Press release

New DGNB ‘Climate Positive’ award for buildings that make an active contribution to climate protection

As many studies highlight, the property industry plays a pivotal role in achieving climate protection goals. What they often fail to mention is that there are already a number of buildings that actively contribute to these goals. This was the motivation behind the Climate Positive award recently launched by the German Sustainable Building Council (DGNB). To receive the award, the carbon emissions generated when using and operating a building must still be lower than the volume of carbon emissions the building avoids in the first place by producing and exporting energy with zero greenhouse emissions. The DGNB honoured the first eleven projects that demonstrate that this is already possible at the Expo Real trade fair in Munich.

"The aim of the new DGNB award is to honour buildings that make a positive contribution to achieving climate protection goals," says Dr Christine Lemaitre, DGNB CEO. The DGNB considers a building to be 'climate-positive' if using or running the building results in a balanced – or ideally negative – annual carbon footprint, thus making an important contribution to climate protection.

To evaluate net values, the DGNB examines the absolute greenhouse gas emissions of a building in use, looking specifically at values for a period of one year. On one side of the equation, an assessment is made of carbon emissions generated when energy is delivered to the building and consumed. For example, the DGNB specifically examines electricity consumption. Any carbon emissions that are avoided by a building – by exporting energy it generates itself – are then subtracted from this value.

Buildings that use more green electricity, biogas or urban district are at an advantage when calculating net carbon footprints because such energy approaches have a much smaller carbon footprint than conventional energy. "It's not enough to buy in renewable energy, however, and we don't consider trading of carbon offset certificates," says Lemaitre. "There are three key elements to being climate-positive in the DGNB sense: first, high energy efficiency through smart building design, which is about making meaningful use of building technology and people knowing what they're doing; second, it's about using renewable energy; and third, it's about feeding self-produced energy back into the grid."

First buildings honoured by the DGNB at Expo Real 2019

The DGNB announced the first projects to receive an award on October 8 at Expo Real, the property and investment trade fair in Munich. The award-winners include two detached houses in Freising and Mühltal as well as a block of flats in Frankfurt called the Aktiv-Stadthaus. Two developments spearheaded by Elobau received an award: a logistics centre in Leutkirch and a commercial property in Probstzella encompassing a production hall and offices. Some of the first awards for climate-positive buildings also went to the Langes Haus event building in Bad Heilbrunn and a Volksbank branch in Kirchheimbolanden. Two former winners of the annual DGNB Award for Sustainable Building were also honoured: Freiburg City Hall and Schmuttertal Grammar School in Diedorf. An educational establishment also became the first development outside Germany to gain the award: the School of Design and Environment in Singapore. Another award-winner is the Eisbärhaus in Kirchheim unter Teck. Erected in 2009, the Eisbärhaus encompasses a residential block and business premises. As well as bestowing the Climate Positive award, the DGNB also honoured the building with a platinum certificate based on the latest version of the DGNB System for 'Buildings in Use'.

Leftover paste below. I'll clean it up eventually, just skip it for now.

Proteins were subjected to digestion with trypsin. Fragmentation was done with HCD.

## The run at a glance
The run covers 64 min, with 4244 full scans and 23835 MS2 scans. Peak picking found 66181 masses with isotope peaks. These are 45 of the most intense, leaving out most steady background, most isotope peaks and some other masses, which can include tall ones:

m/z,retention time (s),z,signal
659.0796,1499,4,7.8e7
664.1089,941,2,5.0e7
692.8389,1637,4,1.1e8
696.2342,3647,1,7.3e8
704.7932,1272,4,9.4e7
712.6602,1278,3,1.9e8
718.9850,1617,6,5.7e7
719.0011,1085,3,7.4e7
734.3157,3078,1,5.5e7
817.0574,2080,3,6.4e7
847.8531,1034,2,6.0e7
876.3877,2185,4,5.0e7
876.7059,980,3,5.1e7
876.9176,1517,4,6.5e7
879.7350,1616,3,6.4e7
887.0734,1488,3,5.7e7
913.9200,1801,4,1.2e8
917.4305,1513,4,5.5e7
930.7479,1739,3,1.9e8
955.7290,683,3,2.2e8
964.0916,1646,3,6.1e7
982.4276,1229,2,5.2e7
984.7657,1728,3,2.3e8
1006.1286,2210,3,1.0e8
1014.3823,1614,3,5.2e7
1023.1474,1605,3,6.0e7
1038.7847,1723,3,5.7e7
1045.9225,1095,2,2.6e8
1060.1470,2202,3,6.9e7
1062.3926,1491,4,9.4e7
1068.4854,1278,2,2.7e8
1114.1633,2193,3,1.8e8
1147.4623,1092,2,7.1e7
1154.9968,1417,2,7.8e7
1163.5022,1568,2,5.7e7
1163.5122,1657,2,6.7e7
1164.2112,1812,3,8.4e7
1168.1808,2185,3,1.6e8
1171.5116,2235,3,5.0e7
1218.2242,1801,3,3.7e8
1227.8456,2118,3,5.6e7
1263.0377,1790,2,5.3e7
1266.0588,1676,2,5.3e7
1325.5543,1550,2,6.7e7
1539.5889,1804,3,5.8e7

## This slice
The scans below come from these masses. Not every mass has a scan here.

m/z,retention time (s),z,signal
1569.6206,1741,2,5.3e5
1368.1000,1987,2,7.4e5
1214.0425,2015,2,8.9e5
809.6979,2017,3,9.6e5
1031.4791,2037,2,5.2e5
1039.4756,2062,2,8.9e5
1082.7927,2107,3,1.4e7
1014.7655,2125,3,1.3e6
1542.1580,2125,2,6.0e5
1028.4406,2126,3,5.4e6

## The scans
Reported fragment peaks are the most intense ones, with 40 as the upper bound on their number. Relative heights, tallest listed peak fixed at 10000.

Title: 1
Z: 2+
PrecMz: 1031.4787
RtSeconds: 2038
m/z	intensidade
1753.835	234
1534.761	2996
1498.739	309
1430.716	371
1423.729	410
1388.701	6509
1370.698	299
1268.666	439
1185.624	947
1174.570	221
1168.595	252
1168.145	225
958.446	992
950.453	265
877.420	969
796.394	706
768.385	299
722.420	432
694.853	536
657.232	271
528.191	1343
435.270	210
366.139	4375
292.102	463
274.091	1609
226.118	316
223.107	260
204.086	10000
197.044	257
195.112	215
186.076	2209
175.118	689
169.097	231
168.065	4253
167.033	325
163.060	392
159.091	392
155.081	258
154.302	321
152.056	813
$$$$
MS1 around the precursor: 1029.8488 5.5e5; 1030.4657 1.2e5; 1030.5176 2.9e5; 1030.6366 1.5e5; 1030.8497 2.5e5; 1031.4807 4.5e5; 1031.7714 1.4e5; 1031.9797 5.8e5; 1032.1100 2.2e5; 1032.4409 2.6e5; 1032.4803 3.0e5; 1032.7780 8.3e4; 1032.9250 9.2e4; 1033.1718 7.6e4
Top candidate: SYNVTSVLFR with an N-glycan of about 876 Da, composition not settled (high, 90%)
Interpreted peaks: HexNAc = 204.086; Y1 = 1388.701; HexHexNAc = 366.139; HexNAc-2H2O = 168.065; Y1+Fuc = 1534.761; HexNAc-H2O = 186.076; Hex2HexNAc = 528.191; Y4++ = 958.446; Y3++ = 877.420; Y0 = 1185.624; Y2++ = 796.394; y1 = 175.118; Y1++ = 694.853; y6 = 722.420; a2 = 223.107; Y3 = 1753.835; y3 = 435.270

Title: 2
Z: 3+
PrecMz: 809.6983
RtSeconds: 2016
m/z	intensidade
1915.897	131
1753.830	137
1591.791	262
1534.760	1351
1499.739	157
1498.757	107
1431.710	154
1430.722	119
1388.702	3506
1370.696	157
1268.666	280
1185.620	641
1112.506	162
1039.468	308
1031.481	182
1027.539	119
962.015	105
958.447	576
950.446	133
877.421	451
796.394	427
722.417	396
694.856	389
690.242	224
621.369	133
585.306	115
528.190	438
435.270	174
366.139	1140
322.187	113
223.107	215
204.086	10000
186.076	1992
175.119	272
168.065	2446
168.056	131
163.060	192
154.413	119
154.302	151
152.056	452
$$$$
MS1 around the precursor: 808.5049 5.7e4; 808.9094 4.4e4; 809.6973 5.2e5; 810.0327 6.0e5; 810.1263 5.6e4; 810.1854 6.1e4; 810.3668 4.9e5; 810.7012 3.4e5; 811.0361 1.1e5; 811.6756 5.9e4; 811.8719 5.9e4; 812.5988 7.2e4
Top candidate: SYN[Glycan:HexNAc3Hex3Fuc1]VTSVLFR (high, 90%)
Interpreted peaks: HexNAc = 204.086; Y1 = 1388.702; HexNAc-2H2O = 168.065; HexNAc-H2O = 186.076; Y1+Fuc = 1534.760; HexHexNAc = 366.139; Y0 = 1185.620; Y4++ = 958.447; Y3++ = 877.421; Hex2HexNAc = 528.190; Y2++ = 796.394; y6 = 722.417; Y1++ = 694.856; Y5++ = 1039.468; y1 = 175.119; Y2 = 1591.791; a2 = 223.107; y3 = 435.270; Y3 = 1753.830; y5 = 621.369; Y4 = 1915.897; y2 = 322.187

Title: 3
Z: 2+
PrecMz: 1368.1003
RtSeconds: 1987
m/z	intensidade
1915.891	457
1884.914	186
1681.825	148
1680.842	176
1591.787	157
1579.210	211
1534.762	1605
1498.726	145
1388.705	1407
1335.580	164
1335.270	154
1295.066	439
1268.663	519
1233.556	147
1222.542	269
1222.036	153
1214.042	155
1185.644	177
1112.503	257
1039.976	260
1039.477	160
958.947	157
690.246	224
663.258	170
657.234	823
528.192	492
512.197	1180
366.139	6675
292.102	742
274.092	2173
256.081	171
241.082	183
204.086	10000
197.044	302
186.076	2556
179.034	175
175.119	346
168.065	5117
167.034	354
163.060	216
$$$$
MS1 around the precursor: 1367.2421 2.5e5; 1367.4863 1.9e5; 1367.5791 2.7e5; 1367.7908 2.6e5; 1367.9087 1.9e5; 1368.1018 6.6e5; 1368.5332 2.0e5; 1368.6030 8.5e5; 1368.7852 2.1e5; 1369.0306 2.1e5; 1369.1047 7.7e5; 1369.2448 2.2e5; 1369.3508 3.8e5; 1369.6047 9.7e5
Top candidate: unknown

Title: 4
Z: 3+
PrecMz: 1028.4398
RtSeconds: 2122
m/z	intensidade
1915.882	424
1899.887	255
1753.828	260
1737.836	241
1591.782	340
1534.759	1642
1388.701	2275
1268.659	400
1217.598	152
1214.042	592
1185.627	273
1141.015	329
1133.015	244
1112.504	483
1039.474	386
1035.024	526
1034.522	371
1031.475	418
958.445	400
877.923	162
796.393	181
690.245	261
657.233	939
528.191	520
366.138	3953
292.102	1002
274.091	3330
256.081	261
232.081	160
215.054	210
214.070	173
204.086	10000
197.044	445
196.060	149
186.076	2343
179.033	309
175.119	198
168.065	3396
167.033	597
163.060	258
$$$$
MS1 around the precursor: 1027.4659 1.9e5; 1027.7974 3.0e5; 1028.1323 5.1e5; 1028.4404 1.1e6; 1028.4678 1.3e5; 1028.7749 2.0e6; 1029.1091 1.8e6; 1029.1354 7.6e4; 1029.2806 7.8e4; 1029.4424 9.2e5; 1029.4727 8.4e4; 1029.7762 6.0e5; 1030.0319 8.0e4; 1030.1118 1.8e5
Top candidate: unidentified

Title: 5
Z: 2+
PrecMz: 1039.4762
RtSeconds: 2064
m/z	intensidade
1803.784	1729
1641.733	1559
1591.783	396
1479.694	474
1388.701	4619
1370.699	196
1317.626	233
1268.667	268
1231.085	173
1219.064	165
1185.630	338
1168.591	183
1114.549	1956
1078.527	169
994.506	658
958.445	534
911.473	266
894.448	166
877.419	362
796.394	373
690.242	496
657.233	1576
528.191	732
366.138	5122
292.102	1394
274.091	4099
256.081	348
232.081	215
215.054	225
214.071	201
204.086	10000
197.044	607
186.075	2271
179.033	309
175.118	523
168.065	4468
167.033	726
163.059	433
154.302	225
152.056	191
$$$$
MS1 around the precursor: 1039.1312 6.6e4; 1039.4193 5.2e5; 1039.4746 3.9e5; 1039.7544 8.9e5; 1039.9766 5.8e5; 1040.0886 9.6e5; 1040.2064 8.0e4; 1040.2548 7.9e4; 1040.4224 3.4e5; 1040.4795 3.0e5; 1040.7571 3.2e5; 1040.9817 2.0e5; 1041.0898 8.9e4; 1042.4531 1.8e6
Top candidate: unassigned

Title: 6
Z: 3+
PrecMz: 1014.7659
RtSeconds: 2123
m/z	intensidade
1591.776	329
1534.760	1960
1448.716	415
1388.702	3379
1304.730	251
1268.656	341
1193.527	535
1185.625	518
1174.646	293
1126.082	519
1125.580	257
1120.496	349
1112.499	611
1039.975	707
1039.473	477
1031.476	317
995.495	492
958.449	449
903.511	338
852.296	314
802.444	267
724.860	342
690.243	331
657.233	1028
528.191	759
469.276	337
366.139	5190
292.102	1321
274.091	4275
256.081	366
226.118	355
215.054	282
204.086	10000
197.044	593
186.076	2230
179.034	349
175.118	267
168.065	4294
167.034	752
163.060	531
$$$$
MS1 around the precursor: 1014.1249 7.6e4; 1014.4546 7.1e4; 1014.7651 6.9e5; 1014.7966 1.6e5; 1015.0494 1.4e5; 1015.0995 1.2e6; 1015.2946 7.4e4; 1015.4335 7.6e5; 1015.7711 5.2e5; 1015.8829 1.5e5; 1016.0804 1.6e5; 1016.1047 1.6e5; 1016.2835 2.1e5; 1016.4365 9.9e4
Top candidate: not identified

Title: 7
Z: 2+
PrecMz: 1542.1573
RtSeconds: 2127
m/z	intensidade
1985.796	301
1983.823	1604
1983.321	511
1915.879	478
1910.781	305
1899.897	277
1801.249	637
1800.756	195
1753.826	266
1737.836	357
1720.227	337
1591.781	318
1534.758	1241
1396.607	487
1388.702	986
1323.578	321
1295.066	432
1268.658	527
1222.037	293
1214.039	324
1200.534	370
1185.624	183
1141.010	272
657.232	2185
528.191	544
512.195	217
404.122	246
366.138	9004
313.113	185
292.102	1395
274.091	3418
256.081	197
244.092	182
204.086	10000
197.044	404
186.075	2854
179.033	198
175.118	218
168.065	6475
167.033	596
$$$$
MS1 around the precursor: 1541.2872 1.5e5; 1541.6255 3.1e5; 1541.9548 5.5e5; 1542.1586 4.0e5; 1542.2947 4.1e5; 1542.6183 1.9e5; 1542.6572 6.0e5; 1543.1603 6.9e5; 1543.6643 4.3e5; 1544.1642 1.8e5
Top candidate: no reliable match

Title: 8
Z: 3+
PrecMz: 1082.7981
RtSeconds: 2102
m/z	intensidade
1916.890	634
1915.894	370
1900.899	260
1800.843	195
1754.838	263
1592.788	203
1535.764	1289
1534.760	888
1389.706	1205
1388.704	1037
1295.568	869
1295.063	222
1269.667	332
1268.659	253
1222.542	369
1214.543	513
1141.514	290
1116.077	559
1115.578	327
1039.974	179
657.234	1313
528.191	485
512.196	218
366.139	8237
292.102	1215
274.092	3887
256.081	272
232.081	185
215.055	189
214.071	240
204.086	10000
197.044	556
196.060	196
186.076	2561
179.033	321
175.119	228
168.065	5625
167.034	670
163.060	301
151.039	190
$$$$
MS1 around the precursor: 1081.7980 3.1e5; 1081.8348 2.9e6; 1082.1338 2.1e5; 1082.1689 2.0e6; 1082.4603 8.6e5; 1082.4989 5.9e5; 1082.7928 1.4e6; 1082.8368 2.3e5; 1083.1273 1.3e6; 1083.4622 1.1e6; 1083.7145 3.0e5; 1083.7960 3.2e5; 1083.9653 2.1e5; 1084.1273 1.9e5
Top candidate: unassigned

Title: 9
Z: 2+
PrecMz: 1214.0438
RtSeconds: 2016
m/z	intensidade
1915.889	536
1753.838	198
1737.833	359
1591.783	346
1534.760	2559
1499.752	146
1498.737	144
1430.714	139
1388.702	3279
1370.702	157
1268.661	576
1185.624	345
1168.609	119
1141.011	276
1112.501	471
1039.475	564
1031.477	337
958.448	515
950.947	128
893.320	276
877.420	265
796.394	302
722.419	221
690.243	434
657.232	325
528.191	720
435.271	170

Further information on all projects and developments that have received the award is available at This website also provides more detail on concepts, measures and technologies that promote the climate-positive use of buildings.

The Climate Positive Award is valid for one year

The new DGNB award is valid for one year. To continue calling a building 'climate-positive', property owners must present an ecological balance sheet for each following year. "Energy consumption and the amount of energy a building produces itself are not a fixed entity; they're subject to fluctuation," explains Lemaitre. "So being climate-positive isn't a building feature – it depends how it's used or operated. As a result, it's imperative and it only makes sense that a building is regularly assessed and re-evaluated."

The contribution a building makes to climate protection is important, but it's not the only pertinent factor when it comes to sustainable building. As a result, in future the DGNB will link the Climate Positive award to certification for buildings in use. The minimum prerequisite will be a silver certificate. "It's important to look at the many different aspects of sustainability from a holistic angle, including how a building is operated," says Lemaitre. "Our certification system for buildings in use provides a suitable management tool for this. For example, it helps you define a property strategy that will enable you to systematically enhance economic viability and user satisfaction."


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DGNB ‘Climate Positive’ award | Copyright: DGNB
Logo DGNB ‘Climate Positive’ award | Copyright: DGNB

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